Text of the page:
What is happening between Saudi Arabia and the U.S.—the very fastest of friends since American geologists first caught the whiff of petroleum in the early 1930s? And how much should anyone worry about a rift between Washington and Riyadh?
The answer to the first question is, “A lot.” It is vital to come to terms with what looks like a serious split and recognize that it presents the Obama administration with a fundamental challenge.
Washington and Riyadh have built and shared one of the bedrock relationships in the Middle East the whole of the postwar era. Now the Saudis are in open revolt as the White House rethinks policy across the region. We are probably looking at a new dimension of the seismic shift that set the Mideast awhirl (and a lot of it on fire) and launched the Arab Spring.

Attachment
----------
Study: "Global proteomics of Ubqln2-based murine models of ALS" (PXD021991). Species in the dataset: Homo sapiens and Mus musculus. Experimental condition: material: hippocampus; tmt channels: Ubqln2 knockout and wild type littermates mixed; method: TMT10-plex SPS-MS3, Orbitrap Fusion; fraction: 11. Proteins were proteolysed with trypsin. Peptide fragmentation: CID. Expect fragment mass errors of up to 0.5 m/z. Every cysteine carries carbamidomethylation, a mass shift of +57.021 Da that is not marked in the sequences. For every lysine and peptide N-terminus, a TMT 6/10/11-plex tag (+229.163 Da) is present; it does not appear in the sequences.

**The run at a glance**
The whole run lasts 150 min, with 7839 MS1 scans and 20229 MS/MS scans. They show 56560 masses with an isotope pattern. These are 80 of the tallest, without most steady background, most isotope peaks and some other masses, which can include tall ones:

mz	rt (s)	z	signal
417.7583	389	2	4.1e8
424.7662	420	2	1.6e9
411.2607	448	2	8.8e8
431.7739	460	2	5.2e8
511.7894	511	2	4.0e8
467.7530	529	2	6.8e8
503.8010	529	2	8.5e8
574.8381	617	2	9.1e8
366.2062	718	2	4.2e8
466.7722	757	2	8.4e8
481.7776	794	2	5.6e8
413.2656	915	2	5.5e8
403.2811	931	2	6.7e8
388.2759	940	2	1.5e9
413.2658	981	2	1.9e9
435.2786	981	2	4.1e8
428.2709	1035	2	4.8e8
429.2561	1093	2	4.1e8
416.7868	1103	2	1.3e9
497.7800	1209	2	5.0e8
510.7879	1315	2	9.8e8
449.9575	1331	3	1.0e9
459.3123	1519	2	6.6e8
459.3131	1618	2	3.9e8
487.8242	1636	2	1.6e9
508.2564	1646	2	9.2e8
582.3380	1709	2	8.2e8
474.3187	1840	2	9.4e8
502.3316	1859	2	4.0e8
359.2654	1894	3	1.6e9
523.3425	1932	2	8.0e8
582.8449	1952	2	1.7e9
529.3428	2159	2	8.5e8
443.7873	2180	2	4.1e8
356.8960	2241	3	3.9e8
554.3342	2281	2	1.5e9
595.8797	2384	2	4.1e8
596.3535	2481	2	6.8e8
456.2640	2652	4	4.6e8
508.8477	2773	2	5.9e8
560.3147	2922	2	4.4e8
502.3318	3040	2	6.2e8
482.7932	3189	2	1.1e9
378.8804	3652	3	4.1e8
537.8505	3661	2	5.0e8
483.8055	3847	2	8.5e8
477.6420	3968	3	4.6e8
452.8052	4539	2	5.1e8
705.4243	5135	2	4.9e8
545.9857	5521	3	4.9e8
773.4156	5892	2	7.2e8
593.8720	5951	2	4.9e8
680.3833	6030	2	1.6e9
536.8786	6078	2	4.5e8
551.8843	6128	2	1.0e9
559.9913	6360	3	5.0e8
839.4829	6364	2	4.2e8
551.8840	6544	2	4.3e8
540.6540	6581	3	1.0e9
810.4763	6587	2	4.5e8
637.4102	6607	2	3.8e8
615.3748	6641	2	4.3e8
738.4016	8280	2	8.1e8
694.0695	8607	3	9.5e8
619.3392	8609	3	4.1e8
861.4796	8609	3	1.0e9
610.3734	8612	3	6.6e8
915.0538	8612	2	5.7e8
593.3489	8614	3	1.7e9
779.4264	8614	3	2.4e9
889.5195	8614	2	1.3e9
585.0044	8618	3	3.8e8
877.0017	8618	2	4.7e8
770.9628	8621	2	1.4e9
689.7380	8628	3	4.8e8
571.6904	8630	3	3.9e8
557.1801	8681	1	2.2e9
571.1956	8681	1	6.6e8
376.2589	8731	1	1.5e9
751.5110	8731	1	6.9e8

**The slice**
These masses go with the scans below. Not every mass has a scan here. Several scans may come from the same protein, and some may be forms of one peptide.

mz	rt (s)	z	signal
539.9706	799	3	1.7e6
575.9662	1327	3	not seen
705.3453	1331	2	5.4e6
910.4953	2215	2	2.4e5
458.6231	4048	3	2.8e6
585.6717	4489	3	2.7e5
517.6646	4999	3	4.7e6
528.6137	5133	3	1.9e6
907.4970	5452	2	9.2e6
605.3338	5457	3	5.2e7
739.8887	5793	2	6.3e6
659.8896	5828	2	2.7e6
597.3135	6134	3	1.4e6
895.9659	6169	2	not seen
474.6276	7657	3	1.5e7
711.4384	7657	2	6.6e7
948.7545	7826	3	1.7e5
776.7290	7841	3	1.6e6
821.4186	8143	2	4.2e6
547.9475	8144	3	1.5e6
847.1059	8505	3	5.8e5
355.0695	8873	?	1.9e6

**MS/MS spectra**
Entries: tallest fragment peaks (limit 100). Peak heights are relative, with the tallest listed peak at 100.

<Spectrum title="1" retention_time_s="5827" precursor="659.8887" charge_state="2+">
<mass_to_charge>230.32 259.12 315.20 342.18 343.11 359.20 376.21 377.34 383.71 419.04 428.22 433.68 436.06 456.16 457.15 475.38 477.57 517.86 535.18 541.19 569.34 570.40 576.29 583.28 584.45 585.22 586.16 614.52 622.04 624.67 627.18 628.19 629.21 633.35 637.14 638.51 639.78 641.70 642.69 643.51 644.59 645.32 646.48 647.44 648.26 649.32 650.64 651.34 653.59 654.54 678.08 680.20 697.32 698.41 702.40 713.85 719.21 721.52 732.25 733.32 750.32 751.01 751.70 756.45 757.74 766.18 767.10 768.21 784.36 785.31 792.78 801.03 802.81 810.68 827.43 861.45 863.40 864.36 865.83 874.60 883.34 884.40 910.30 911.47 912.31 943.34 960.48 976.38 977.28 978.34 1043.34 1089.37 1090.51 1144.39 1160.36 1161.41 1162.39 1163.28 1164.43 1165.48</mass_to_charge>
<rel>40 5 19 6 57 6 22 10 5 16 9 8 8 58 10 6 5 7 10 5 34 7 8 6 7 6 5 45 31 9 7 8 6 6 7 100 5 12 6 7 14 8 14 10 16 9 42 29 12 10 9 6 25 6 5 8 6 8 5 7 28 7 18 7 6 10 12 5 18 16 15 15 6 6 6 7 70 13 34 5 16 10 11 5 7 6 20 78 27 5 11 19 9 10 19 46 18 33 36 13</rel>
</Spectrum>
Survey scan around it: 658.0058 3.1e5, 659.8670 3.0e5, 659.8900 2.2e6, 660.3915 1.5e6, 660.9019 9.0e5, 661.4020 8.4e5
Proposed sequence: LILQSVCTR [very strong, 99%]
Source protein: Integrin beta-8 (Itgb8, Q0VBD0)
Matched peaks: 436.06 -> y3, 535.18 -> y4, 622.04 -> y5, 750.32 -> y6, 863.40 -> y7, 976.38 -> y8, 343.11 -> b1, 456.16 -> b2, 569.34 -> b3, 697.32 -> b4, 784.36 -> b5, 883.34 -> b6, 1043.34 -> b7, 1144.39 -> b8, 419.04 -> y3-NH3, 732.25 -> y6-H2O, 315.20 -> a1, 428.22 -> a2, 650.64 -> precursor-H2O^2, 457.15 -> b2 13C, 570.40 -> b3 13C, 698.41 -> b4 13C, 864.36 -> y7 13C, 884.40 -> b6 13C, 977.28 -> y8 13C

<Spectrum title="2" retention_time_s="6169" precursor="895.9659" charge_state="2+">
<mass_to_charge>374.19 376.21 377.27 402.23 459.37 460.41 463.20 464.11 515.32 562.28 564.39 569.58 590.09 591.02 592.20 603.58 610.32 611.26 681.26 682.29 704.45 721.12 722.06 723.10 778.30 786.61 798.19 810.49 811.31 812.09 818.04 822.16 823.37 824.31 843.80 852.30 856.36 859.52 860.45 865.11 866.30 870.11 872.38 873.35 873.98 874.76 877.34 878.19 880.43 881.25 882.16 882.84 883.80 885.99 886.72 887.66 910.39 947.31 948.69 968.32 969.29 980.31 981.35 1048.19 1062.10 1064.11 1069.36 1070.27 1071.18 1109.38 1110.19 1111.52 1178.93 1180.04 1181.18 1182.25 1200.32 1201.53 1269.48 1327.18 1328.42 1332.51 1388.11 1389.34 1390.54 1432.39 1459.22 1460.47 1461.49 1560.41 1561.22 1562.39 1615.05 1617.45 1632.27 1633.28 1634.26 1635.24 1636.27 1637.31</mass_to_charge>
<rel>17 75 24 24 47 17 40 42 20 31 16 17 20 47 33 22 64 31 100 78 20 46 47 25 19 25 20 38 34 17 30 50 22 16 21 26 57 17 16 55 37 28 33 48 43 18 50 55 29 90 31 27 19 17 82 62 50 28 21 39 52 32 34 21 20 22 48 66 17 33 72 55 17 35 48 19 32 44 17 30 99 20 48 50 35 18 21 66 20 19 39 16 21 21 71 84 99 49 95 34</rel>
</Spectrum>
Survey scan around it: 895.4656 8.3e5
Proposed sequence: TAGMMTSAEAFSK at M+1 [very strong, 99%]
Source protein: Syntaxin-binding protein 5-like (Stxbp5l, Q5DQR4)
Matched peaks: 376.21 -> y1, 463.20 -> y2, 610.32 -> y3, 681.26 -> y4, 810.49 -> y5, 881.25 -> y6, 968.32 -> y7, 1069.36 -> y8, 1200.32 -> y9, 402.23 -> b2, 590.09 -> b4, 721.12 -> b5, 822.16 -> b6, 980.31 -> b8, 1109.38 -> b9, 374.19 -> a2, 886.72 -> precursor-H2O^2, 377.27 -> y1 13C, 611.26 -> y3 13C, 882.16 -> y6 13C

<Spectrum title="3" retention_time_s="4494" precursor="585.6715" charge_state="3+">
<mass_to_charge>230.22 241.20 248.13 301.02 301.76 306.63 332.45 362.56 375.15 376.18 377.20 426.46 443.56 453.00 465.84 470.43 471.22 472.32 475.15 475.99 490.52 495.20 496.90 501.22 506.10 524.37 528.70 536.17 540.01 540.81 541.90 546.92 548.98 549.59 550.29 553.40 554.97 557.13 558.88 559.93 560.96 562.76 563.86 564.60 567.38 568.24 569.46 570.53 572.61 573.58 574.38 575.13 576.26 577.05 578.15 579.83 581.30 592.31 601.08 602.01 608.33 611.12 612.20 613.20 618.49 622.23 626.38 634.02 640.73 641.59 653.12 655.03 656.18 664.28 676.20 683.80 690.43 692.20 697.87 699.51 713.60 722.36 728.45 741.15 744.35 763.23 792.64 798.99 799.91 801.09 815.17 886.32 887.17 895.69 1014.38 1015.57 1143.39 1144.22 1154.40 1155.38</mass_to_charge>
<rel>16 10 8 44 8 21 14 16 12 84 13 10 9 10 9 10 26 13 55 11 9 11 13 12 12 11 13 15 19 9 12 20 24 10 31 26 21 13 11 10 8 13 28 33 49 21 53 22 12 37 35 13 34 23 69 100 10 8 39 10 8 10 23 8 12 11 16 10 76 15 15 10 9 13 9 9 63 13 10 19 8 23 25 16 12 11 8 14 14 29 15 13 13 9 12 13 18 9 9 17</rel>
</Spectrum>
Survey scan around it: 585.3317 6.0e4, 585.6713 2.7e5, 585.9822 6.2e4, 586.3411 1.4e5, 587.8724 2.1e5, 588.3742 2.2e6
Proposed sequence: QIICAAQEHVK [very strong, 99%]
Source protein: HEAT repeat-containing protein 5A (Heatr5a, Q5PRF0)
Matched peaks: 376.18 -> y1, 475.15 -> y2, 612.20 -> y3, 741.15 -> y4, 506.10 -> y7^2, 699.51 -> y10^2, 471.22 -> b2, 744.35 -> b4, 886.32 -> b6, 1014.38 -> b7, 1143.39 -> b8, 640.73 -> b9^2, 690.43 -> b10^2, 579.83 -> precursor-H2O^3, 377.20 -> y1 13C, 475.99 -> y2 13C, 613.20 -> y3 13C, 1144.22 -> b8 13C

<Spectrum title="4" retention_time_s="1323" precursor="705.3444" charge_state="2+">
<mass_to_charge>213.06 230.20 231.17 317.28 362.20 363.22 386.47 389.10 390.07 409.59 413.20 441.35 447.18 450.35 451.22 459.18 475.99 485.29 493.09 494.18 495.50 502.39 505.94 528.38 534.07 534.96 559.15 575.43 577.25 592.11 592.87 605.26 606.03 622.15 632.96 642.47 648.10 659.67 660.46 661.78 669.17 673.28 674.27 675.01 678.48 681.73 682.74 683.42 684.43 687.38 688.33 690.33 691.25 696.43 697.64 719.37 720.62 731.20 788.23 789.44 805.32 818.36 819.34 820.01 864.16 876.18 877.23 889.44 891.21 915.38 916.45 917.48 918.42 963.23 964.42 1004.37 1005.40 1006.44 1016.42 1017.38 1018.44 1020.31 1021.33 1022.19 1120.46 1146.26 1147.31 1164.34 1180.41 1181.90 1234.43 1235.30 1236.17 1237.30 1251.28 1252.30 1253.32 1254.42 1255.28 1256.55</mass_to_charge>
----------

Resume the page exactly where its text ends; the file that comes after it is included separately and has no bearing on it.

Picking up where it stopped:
The answer to the second question is, “Not much.” The consequences of drifting ties between the U.S. and the Saudis will be desirable on the diplomatic plane, but there’s a caveat: This depends hugely on whether Obama and his advisers can recognize that policy renovation in the Middle East is overdue and that the House of Saud goes phobic at any hint of renovation—right down to women driving cars, you may have noticed this past weekend.
It is a little like friends or lovers—terrific if they can stick with you as you change, but if they cannot you have to leave them behind.